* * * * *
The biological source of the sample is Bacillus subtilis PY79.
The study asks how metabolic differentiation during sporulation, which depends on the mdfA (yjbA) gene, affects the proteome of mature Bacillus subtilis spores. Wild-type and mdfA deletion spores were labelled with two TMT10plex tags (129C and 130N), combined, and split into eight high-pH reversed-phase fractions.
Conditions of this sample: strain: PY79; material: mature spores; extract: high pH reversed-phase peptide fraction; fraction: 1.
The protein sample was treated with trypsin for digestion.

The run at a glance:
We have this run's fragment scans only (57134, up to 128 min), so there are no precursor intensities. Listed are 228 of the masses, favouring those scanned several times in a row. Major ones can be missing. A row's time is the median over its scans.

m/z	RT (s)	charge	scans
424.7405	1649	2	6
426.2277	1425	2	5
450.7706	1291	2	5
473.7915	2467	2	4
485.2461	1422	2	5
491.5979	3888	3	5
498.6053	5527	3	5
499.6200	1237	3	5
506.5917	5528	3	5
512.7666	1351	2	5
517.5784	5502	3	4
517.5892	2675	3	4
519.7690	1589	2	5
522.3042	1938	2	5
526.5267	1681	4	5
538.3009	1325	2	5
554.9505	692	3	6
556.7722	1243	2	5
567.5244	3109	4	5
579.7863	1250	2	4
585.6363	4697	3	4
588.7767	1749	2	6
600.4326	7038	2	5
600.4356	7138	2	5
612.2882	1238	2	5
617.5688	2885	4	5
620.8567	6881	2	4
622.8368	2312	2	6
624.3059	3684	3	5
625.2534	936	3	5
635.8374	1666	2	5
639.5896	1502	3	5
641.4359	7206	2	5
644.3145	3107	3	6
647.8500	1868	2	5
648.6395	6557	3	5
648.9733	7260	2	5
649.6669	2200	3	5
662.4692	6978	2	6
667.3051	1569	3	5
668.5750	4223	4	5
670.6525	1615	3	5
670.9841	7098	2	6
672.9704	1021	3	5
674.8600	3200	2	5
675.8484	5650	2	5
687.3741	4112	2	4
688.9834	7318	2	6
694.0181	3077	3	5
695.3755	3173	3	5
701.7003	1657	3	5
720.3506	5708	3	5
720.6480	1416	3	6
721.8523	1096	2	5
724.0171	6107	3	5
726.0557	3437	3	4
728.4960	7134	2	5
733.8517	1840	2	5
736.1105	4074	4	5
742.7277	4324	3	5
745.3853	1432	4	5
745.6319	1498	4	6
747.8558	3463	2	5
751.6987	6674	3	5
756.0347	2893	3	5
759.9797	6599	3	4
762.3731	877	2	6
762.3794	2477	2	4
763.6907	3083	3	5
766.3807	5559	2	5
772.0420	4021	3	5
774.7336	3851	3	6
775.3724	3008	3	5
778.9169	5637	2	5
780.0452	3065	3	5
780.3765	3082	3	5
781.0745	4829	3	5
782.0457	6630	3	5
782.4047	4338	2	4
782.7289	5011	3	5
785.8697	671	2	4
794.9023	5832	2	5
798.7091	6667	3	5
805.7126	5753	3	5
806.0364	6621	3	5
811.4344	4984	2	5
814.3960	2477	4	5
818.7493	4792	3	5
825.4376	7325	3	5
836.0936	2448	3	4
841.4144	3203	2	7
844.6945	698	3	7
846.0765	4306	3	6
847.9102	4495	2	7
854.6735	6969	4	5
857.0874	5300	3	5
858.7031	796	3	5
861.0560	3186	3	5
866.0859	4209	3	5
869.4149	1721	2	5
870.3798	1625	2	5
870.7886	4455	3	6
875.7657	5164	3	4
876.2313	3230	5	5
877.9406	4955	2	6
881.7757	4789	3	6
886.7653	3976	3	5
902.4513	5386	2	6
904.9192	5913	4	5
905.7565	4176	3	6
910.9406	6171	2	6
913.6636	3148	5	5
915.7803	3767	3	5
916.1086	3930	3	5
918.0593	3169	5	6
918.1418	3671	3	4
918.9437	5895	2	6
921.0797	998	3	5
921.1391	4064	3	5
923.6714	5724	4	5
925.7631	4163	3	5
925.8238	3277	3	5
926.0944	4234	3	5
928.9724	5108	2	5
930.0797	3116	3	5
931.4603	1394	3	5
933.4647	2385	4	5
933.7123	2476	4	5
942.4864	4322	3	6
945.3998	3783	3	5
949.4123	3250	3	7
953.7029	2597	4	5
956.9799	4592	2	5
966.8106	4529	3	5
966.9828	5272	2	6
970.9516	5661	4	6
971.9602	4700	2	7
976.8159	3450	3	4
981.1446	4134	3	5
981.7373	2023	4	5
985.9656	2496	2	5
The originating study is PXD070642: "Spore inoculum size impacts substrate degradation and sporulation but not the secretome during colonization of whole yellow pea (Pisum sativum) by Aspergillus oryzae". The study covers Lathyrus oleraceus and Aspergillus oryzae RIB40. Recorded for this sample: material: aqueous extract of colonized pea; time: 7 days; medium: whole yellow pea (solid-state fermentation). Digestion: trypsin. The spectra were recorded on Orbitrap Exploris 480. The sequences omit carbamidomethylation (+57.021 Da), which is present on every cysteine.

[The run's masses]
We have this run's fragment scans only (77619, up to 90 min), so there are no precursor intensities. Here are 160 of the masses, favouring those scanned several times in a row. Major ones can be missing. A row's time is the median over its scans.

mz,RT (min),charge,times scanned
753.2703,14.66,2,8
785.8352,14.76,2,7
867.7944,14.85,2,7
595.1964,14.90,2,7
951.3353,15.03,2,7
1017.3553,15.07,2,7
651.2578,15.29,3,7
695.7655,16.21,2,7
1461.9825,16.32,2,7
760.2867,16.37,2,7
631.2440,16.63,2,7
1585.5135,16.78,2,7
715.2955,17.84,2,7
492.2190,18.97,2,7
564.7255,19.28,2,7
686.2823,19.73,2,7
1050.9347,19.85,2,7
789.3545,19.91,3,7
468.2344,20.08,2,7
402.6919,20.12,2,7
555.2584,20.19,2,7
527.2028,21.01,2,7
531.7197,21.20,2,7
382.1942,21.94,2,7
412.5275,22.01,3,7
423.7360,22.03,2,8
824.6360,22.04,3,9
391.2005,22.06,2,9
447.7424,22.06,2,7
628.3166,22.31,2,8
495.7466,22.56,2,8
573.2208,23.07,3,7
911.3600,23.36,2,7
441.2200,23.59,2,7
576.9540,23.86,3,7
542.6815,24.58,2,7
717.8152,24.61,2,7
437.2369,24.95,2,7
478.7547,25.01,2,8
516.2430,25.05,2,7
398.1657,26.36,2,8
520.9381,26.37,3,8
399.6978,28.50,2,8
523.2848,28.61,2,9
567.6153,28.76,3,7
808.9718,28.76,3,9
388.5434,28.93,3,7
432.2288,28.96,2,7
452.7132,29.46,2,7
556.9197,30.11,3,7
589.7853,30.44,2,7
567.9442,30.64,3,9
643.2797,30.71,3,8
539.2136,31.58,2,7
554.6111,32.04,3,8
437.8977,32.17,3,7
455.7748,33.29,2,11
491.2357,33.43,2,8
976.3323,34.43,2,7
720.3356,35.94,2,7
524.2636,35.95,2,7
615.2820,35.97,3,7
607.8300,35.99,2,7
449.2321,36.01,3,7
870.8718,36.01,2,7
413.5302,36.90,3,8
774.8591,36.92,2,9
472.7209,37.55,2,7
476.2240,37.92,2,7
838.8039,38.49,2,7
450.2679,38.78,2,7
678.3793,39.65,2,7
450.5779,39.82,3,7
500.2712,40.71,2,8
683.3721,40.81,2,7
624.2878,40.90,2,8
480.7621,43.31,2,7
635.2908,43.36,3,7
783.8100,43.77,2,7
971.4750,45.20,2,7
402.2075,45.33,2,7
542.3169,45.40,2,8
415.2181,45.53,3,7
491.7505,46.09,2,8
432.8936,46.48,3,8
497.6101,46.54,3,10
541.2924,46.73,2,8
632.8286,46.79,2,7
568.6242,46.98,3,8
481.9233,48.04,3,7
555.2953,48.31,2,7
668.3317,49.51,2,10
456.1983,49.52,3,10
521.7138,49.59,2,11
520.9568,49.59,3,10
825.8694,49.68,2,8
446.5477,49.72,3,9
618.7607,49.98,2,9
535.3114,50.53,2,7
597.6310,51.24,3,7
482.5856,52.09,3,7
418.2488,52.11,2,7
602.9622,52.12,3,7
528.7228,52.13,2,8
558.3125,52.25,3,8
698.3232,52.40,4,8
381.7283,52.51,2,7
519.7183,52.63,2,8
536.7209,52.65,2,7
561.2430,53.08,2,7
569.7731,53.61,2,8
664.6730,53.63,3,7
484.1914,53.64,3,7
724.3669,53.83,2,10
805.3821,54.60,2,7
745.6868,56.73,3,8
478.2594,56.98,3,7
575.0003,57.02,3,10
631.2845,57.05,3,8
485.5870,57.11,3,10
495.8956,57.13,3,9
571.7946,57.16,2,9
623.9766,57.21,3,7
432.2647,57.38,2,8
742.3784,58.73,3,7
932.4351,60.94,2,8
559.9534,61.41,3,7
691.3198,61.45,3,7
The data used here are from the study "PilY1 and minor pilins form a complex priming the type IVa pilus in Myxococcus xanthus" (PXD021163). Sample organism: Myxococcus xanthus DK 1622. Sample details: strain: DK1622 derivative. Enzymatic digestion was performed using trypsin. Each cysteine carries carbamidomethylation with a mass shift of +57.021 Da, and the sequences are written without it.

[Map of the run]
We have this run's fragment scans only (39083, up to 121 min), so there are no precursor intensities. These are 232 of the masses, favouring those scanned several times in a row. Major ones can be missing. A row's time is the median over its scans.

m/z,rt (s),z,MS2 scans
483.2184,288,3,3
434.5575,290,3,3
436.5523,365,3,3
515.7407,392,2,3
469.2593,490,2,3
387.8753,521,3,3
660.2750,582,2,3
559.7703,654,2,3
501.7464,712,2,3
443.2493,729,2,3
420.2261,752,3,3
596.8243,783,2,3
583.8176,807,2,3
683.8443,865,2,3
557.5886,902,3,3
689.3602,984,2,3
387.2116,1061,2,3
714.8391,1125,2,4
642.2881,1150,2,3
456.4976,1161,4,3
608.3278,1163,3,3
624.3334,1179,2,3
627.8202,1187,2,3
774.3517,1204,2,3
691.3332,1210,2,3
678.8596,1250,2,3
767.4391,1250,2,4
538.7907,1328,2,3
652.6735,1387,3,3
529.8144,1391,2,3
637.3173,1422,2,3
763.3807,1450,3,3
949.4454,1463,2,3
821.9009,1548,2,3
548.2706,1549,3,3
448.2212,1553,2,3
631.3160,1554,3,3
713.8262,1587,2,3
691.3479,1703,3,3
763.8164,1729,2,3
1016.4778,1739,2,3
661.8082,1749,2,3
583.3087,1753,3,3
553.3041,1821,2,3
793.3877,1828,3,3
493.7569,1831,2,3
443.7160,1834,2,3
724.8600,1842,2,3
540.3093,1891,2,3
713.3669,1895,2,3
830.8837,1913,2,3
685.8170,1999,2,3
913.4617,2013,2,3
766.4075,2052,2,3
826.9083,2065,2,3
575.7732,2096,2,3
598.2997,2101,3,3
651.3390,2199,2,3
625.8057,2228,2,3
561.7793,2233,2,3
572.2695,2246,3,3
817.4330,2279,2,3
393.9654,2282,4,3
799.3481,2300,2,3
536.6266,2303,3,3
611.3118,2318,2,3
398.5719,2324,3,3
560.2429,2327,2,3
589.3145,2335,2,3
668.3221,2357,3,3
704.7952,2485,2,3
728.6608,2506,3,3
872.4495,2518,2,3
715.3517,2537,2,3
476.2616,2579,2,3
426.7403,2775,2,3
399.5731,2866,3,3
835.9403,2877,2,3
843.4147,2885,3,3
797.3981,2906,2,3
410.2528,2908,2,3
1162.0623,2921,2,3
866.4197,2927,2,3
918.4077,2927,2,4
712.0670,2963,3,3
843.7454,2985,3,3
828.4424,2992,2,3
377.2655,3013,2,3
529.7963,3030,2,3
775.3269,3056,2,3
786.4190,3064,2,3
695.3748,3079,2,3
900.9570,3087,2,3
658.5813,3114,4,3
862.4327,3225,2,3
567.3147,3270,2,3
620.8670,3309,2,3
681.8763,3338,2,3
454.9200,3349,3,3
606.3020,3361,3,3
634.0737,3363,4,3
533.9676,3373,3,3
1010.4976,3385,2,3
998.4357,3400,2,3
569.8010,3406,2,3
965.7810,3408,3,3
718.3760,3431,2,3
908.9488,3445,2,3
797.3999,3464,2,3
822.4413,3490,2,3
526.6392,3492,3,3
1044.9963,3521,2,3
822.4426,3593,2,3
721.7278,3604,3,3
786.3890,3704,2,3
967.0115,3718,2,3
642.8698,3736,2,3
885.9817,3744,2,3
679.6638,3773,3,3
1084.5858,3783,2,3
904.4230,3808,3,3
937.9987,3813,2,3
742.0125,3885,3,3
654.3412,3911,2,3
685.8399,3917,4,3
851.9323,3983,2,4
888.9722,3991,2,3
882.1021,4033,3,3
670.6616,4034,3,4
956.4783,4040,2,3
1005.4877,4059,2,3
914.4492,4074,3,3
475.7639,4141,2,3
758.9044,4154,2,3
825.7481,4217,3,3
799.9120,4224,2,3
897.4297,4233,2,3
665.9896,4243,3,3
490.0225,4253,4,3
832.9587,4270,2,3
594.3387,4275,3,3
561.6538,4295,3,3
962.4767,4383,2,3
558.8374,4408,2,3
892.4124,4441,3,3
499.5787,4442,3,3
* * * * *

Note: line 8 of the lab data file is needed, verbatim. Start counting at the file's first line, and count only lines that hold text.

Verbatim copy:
424.7405	1649	2	6